Projections - Movie Reviews
A True Underdog Story
Starring Vince Vaughn, Christine Taylor, Ben Stiller,
Rip Torn, Justin Long, Stephen Root

The very busy Ben Stiller is the star and a producer of Dodgeball, a vapid comedy with the subtitle A True Underdog Story. It coincides with the apparent re-emergence of the sport in the U.S. The threadbare, low-rent comedy is patterned after The Bad News Bears and Revenge of the Nerds with a silly, crude streak that is supposed to be fun. But, Stiller comes off like a macho model so obnoxious that makes his work in Starsky & Hutch, as well as the zany Zoolander better examples of actorly posturing.

After Envy, it would seem possible that Stiller could find another cinematic nadir, than he has. But now he is opposite Vince Vaughn, instead of Jack Black. Maybe Dodgeball lives down to its underdog stature because of first-time director Rawson Marshall Thurber who brings a strange glee to the story which he wrote.

The film opens like an infomercial for Globo Gym, a sleek, state-of-the-art exercise palace run by the edgy, self-centered, self-made White Goodman (Stiller). His glass, metal, and chrome place of business projects into his faux sexy fashionsta personality and is soon transposed by Vaughn’s failing exercise emporium, the grungy Average Joe’s.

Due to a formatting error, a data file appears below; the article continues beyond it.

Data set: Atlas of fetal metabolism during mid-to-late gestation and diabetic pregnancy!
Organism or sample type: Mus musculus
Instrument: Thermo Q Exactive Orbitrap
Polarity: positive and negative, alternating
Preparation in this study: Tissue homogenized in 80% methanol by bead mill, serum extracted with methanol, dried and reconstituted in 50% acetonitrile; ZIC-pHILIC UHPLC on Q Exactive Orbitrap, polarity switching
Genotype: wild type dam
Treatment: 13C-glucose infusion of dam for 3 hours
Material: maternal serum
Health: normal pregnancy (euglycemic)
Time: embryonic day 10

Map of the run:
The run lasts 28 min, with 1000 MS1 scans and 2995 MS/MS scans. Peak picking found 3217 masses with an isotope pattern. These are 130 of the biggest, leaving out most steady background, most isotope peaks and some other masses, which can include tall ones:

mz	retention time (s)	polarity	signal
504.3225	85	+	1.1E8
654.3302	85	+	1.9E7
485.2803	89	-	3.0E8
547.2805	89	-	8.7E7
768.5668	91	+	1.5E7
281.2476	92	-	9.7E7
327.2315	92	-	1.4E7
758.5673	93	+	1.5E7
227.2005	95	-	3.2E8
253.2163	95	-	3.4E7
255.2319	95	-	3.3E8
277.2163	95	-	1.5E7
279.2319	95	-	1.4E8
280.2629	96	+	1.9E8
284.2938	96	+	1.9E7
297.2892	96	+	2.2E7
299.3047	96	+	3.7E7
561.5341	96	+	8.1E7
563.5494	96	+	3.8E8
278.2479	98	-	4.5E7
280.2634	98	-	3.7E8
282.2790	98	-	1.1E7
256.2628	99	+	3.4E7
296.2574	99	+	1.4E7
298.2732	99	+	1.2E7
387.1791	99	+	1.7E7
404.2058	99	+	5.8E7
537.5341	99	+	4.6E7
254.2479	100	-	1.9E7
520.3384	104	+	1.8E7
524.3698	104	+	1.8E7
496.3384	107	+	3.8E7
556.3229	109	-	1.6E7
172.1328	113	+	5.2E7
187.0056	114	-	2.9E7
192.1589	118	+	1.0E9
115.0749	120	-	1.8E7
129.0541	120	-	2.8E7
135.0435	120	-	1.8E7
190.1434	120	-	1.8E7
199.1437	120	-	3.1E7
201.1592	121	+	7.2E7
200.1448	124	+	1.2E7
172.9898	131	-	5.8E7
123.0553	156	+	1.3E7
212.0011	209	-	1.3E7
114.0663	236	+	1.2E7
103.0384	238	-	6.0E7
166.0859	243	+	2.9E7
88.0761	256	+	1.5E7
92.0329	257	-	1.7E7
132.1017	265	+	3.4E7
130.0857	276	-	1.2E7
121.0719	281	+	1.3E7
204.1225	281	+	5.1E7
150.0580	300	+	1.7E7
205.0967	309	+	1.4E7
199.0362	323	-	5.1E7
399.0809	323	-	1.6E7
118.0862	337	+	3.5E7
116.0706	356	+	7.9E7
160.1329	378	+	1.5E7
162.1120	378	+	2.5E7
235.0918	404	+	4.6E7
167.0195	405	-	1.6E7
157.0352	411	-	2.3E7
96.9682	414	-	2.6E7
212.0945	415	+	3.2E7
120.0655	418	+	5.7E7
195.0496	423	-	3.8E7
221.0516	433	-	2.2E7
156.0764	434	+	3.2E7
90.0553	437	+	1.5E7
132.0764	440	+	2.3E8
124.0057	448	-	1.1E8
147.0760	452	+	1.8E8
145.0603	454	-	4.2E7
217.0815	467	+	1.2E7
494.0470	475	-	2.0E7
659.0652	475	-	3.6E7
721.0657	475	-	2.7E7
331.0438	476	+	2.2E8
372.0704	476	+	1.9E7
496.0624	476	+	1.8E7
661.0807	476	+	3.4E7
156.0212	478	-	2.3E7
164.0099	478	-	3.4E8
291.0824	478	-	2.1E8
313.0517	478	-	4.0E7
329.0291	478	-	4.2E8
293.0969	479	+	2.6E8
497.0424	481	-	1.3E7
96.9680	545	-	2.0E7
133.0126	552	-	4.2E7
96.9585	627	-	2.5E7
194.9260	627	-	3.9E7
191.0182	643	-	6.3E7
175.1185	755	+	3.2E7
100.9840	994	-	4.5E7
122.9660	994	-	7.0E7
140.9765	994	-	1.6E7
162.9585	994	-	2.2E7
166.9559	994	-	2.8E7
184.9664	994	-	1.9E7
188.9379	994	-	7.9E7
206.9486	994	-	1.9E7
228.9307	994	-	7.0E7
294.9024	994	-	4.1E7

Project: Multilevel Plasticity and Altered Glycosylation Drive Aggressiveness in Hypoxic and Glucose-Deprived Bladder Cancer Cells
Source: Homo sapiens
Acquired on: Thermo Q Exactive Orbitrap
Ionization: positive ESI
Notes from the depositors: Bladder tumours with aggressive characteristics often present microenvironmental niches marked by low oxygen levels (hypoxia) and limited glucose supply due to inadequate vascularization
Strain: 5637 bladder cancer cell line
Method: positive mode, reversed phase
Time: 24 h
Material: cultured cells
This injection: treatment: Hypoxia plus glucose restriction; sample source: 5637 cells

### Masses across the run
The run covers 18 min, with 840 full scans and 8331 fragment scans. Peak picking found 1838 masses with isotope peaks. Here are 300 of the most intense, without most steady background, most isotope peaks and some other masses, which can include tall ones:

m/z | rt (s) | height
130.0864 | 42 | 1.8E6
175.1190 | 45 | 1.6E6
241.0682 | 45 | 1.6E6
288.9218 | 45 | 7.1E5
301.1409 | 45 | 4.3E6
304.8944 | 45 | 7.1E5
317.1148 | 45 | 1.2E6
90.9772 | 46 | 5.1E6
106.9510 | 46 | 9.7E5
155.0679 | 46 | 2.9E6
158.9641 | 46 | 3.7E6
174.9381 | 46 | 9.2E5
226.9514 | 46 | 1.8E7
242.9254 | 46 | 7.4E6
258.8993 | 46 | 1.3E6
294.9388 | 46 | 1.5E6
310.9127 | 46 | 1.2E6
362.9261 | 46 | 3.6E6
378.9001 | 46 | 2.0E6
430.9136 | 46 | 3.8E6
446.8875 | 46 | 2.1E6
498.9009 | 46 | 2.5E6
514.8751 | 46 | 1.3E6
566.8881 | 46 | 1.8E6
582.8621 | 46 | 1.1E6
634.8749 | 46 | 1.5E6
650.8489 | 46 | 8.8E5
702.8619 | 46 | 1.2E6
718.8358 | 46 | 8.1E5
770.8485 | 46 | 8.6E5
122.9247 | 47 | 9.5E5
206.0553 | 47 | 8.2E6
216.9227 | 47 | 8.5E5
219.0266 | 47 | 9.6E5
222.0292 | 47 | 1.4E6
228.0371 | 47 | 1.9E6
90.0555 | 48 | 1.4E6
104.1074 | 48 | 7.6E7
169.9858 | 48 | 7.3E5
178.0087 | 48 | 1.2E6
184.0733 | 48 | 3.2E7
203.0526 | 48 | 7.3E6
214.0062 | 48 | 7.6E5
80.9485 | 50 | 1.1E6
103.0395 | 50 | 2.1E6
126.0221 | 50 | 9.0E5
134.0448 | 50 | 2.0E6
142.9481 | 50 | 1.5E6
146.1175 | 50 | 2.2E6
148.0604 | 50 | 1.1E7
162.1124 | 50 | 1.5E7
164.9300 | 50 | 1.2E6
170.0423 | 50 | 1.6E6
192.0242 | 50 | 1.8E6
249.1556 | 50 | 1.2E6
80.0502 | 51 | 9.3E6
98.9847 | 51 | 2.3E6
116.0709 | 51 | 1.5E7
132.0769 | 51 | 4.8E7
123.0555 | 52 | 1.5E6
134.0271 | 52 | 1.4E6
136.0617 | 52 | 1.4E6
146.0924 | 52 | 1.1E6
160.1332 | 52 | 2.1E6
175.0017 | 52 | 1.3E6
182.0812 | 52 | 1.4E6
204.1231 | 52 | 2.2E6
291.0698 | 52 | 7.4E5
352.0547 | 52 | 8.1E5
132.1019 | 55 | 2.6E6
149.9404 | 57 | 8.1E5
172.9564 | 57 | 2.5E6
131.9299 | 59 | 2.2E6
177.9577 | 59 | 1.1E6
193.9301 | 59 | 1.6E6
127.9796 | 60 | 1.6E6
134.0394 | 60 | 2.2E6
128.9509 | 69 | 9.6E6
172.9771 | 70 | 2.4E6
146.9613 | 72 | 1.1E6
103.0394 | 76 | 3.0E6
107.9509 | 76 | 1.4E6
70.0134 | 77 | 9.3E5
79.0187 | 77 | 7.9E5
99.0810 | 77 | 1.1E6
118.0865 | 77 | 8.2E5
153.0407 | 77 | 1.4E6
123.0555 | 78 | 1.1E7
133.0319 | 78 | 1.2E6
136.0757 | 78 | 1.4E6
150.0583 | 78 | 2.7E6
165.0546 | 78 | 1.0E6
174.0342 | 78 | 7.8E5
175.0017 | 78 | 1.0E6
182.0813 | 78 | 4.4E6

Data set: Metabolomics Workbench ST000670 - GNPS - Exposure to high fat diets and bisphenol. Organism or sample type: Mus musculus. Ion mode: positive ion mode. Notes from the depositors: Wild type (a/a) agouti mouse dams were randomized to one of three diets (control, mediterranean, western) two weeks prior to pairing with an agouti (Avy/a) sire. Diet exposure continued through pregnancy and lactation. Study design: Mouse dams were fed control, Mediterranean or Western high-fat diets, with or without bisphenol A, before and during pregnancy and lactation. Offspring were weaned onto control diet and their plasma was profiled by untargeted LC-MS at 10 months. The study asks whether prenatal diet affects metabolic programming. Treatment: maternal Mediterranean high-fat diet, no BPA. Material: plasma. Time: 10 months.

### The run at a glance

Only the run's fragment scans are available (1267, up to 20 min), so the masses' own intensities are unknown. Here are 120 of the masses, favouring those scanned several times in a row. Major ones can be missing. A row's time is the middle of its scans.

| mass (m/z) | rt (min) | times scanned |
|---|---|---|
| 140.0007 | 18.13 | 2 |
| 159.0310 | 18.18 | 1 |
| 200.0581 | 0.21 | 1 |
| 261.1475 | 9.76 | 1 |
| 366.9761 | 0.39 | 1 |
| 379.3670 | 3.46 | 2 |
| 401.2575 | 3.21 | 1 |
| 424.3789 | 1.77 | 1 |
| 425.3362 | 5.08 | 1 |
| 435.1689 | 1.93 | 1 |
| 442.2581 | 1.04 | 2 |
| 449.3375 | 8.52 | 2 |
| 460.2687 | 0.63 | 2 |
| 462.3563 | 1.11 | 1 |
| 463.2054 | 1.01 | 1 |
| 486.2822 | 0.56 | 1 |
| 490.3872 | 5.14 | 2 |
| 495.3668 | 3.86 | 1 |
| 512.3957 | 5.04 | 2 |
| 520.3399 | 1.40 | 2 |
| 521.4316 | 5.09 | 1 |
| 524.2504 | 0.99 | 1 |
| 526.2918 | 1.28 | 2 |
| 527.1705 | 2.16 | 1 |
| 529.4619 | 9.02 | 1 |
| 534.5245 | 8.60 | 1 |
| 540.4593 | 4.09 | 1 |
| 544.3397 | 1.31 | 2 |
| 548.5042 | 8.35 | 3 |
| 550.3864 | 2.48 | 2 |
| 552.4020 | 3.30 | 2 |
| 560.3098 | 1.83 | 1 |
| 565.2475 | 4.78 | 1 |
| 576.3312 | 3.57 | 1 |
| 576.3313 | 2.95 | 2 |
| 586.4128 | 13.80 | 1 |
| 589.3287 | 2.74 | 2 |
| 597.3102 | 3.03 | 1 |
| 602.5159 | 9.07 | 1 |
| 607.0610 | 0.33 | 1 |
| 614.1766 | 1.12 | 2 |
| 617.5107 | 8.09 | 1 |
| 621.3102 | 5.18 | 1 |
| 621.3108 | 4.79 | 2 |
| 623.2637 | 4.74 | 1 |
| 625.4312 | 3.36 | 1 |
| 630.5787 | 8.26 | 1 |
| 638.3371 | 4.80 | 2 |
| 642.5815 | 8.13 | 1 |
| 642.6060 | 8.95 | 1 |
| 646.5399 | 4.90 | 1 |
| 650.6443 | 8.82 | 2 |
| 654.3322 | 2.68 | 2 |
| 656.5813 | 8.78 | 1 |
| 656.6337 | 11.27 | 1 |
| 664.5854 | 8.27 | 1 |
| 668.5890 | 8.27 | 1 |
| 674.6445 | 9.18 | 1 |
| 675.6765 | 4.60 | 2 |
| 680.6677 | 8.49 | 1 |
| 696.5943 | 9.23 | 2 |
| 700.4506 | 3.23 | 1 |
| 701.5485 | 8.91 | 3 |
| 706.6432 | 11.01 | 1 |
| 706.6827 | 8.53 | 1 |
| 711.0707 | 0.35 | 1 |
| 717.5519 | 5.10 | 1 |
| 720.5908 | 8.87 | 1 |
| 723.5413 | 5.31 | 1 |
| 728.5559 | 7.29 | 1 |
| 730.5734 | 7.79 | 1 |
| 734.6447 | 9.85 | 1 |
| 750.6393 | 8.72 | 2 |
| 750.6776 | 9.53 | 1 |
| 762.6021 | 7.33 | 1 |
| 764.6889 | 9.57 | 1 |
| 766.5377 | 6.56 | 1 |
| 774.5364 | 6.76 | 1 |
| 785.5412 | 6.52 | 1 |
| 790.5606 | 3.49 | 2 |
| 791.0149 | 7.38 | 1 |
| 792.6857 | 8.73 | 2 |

The plot is summarized by White who often speaks in an extended condescending manner, a running gag which would drive English teachers nuts. Vaughn’s unambitious, lazy Peter LaFleur gets a wake-up call as Goodman plans to take over Average Joe’s which is $50,000 in the red. And Stiller’s off-screen wife Christine Taylor, also in Zoolander, is the bank’s attorney hired by White, Kate, who’ll be a player for Peter vying for the Dodgeball world championships held in Las Vegas. It’s not difficult to figure out the odds of which two teams will vie for the title.

The film gets a lot of laughs from the game in which one of the actors remembers the version he played that was denoted “murder ball.” Thurber lets most of his cast take hits in the face or groin, of which White is very happy to pump-up for Kate, as the photogenic Taylor seems to be doing a favor for her husband. But there is nothing to like about Stiller’s odd, self-deprecating character who has to shock himself away from the same temptations that lead to an extremely embarrassing moment, akin to American Pie.

Of course, you have to have the announcers, and Gary Cole provides play-by-play for the Ocho, or ESPN 8, and Jason Bateman (Starsky & Hutch) is the loppy, punk’d gear to a training scene where a player practices by weaving not so successfully in traffic. There may be some good for those who see Stiller’s last scene in the kind of makeup that can curve an appetite for obesity. Yet, this competitive sport, which is depicted in a setting like arena football, is the kind of physical, dumb comedy which highlights the “skid mark on the underpants of society.”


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